Gun culture goes under the microscope in Bullet Boy, Saul Dibb's powerful and moving directorial debut. Ashley Walters (aka So Solid Crew's Asher D) and newcomer Luke Fraser deliver compelling performances in this low-budget British drama, about a freshly-released jailbird who struggles to go straight on the mean streets of Hackney. On paper the clichés stack up like one of the film's high rise flats; on celluloid the movie overcomes its hackneyed plotline to deliver an all-too-believable message about the impact of firearms on a family.
Dibb's documentary past shines through here, as he goes beyond sensationalist headlines to examine the chilling domestic repercussions of packing a gun. Eighteen-year-old Ricky (Walters) doesn't have to go looking for trouble; it knows where to find him. On his way home from a young offender's institute with hotheaded pal Wisdom (Leon Black), his life collides - literally - with two rival kids from the neighbourhood (Clark Lawson, Jadiel Vitalis). Following an unresolved stand-off, the situation spirals completely out of control - in ways that will impact upon pet dogs and the whole of Ricky's family, particularly younger brother Curtis (Fraser).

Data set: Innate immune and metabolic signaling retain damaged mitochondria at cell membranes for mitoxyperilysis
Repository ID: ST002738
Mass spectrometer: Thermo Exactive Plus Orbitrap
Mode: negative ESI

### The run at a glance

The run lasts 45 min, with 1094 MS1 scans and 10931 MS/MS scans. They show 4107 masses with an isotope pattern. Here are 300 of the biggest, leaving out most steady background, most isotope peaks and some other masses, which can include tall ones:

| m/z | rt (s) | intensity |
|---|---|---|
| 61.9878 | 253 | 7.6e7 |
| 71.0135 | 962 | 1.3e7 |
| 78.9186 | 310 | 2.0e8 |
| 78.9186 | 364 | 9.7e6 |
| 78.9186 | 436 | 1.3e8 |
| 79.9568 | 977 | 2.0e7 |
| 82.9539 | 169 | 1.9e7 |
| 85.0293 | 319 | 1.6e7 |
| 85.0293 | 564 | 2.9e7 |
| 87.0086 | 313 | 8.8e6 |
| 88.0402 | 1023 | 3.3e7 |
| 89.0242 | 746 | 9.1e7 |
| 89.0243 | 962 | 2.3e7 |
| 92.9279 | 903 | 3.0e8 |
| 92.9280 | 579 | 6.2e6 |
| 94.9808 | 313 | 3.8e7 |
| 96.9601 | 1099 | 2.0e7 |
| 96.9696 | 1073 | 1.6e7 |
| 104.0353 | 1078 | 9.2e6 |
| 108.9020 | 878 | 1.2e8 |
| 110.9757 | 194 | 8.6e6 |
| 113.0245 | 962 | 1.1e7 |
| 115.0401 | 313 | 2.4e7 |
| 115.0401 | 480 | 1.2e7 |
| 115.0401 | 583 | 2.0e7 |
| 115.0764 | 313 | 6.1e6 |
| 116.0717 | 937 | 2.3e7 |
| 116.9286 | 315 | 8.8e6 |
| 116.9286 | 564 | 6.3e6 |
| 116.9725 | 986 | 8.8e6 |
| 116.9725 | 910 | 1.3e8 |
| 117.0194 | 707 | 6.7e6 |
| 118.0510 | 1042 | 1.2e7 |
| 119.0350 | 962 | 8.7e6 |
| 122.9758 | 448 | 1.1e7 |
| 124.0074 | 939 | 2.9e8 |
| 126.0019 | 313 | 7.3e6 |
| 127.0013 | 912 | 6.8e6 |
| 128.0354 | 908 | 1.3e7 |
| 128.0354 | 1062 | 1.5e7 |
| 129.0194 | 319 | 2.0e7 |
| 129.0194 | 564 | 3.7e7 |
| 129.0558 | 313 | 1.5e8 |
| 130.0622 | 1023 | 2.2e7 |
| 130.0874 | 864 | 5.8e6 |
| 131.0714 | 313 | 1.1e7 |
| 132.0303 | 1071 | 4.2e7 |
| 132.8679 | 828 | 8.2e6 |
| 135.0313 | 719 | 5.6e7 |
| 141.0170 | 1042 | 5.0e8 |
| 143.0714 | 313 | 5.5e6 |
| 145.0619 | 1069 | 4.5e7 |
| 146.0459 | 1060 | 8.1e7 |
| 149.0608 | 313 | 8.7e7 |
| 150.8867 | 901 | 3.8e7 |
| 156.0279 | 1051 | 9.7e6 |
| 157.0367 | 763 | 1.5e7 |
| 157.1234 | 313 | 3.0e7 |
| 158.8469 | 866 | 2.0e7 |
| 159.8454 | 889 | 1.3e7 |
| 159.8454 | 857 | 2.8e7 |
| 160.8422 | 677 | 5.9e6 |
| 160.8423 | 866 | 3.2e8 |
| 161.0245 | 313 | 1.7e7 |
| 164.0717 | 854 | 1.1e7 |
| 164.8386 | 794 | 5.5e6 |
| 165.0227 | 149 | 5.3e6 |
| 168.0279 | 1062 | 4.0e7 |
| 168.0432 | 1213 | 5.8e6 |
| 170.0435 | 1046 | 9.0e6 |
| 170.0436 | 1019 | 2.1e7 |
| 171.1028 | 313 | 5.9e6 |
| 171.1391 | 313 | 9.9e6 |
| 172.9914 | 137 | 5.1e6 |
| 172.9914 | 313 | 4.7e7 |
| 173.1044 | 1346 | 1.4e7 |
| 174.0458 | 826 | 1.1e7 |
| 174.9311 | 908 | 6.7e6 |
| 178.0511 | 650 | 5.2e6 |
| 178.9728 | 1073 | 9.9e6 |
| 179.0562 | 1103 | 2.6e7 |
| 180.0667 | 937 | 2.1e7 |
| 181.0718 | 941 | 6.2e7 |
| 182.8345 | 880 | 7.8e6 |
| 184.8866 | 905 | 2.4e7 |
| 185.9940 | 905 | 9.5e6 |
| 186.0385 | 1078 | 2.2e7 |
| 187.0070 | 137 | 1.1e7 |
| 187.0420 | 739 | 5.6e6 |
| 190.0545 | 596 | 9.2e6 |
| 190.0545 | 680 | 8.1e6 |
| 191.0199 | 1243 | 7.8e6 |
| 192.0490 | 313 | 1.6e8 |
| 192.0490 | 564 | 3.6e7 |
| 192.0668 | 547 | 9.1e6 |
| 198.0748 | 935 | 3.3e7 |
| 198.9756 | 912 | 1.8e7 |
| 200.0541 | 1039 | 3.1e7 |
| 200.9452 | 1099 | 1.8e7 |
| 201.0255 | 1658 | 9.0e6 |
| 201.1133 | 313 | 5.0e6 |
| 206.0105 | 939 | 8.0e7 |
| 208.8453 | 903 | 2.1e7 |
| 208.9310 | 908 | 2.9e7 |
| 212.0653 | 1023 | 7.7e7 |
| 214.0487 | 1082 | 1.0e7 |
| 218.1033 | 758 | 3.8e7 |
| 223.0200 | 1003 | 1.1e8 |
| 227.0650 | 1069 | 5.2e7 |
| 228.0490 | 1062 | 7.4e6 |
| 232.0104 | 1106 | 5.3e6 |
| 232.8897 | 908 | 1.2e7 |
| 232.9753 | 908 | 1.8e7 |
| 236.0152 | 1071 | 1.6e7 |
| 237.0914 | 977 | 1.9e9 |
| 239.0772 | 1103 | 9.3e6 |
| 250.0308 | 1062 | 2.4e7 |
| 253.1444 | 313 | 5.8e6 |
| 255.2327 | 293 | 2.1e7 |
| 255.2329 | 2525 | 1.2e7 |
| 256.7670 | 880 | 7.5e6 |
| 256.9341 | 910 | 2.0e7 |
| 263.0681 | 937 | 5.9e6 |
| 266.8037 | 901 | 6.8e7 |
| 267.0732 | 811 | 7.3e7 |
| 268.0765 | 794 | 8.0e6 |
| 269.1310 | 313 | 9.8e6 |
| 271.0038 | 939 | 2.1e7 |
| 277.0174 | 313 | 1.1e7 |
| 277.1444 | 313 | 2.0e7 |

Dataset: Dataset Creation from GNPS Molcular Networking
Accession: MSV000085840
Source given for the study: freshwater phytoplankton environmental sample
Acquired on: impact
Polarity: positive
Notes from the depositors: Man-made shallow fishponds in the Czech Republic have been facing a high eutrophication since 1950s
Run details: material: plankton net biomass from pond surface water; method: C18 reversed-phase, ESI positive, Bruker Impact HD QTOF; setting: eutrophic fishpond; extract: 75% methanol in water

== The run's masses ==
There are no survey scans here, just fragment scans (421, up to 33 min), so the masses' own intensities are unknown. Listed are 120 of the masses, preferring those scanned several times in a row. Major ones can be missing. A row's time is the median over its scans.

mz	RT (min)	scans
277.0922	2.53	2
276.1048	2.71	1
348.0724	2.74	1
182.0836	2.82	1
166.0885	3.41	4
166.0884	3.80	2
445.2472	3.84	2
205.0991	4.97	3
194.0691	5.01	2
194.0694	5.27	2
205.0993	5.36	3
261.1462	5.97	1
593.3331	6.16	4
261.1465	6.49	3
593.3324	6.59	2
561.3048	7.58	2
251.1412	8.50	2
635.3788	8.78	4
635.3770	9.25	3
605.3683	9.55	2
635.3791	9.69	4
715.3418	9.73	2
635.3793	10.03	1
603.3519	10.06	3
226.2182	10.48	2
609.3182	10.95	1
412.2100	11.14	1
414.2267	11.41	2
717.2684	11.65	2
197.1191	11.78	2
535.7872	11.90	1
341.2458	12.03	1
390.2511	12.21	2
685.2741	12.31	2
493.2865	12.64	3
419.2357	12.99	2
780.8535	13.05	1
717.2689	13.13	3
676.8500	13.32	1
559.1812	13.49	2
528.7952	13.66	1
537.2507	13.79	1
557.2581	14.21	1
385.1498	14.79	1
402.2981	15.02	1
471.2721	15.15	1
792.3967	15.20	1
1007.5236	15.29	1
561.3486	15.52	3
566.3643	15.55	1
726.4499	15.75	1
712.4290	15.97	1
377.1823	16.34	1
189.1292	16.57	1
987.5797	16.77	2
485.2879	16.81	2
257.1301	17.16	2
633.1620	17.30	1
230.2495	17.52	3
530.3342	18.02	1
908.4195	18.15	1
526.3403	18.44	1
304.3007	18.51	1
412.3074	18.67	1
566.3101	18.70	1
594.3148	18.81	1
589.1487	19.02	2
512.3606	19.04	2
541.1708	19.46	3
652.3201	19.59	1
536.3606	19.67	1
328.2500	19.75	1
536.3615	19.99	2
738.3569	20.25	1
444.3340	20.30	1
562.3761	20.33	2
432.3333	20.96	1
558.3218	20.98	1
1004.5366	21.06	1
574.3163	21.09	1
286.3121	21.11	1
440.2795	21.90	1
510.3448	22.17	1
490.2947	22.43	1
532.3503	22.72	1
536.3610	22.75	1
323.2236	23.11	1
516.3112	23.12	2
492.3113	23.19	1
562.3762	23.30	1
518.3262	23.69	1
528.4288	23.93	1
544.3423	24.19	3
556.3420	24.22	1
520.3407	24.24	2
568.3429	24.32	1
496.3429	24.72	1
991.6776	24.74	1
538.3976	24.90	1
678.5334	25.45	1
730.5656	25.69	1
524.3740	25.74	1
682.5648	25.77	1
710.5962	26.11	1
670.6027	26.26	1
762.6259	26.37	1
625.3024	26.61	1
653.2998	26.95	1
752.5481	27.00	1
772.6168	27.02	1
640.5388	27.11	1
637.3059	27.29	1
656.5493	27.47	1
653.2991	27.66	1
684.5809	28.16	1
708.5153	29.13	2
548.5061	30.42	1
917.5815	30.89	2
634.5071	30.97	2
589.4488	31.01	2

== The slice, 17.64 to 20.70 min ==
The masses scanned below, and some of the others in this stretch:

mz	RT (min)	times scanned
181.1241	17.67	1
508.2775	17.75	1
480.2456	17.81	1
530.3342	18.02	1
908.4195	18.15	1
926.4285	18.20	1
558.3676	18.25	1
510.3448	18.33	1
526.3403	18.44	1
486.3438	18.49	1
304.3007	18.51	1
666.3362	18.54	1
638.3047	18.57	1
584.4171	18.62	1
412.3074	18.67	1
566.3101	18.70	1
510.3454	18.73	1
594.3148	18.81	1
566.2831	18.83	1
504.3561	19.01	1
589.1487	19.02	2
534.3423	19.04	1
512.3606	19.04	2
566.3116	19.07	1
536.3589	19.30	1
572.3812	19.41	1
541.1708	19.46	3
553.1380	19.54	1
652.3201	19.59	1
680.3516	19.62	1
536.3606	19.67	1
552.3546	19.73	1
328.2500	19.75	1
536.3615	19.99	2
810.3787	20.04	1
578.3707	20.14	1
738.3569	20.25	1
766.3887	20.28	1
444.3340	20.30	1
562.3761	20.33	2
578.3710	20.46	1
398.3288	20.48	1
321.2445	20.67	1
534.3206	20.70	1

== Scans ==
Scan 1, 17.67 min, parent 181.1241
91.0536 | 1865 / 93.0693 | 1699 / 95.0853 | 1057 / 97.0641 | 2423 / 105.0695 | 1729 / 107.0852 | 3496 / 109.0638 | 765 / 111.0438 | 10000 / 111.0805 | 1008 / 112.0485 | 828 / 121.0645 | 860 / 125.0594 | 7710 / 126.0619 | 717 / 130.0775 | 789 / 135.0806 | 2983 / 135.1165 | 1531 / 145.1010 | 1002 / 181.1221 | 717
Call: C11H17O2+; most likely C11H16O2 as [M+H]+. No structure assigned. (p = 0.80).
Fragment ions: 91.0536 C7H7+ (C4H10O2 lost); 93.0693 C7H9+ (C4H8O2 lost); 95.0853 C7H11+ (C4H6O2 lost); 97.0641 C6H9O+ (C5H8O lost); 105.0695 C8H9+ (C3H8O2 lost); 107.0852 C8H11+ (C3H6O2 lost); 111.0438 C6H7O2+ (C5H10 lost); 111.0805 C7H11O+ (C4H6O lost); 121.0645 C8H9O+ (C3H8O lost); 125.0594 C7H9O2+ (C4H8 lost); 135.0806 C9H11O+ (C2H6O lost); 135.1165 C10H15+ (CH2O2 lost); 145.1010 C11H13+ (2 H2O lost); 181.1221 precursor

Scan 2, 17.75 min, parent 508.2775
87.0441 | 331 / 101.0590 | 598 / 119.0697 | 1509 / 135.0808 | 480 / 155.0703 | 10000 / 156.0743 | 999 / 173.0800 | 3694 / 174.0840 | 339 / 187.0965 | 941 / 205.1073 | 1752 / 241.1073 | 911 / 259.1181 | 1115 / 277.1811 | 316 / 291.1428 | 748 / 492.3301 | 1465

"CLOSER IN SPIRIT TO LA HAINE AND KES"
The black characters and urban setting invite lazy comparisons to John Singleton's 1991 drama Boyz N The Hood. Bullet Boy, however, is closer in spirit to hard-hitting French pic La Haine (1995) and Ken Loach's depiction of lost innocence, Kes (1969). Sharing the compassion of Loach's best movies, Dibb's film becomes less about Ricky's desperate attempts to avoid his fate, and more about the effect the lethal weapon has on his impressionable young sibling.
A sensitive look at an incendiary subject, Bullet Boy really hits the mark.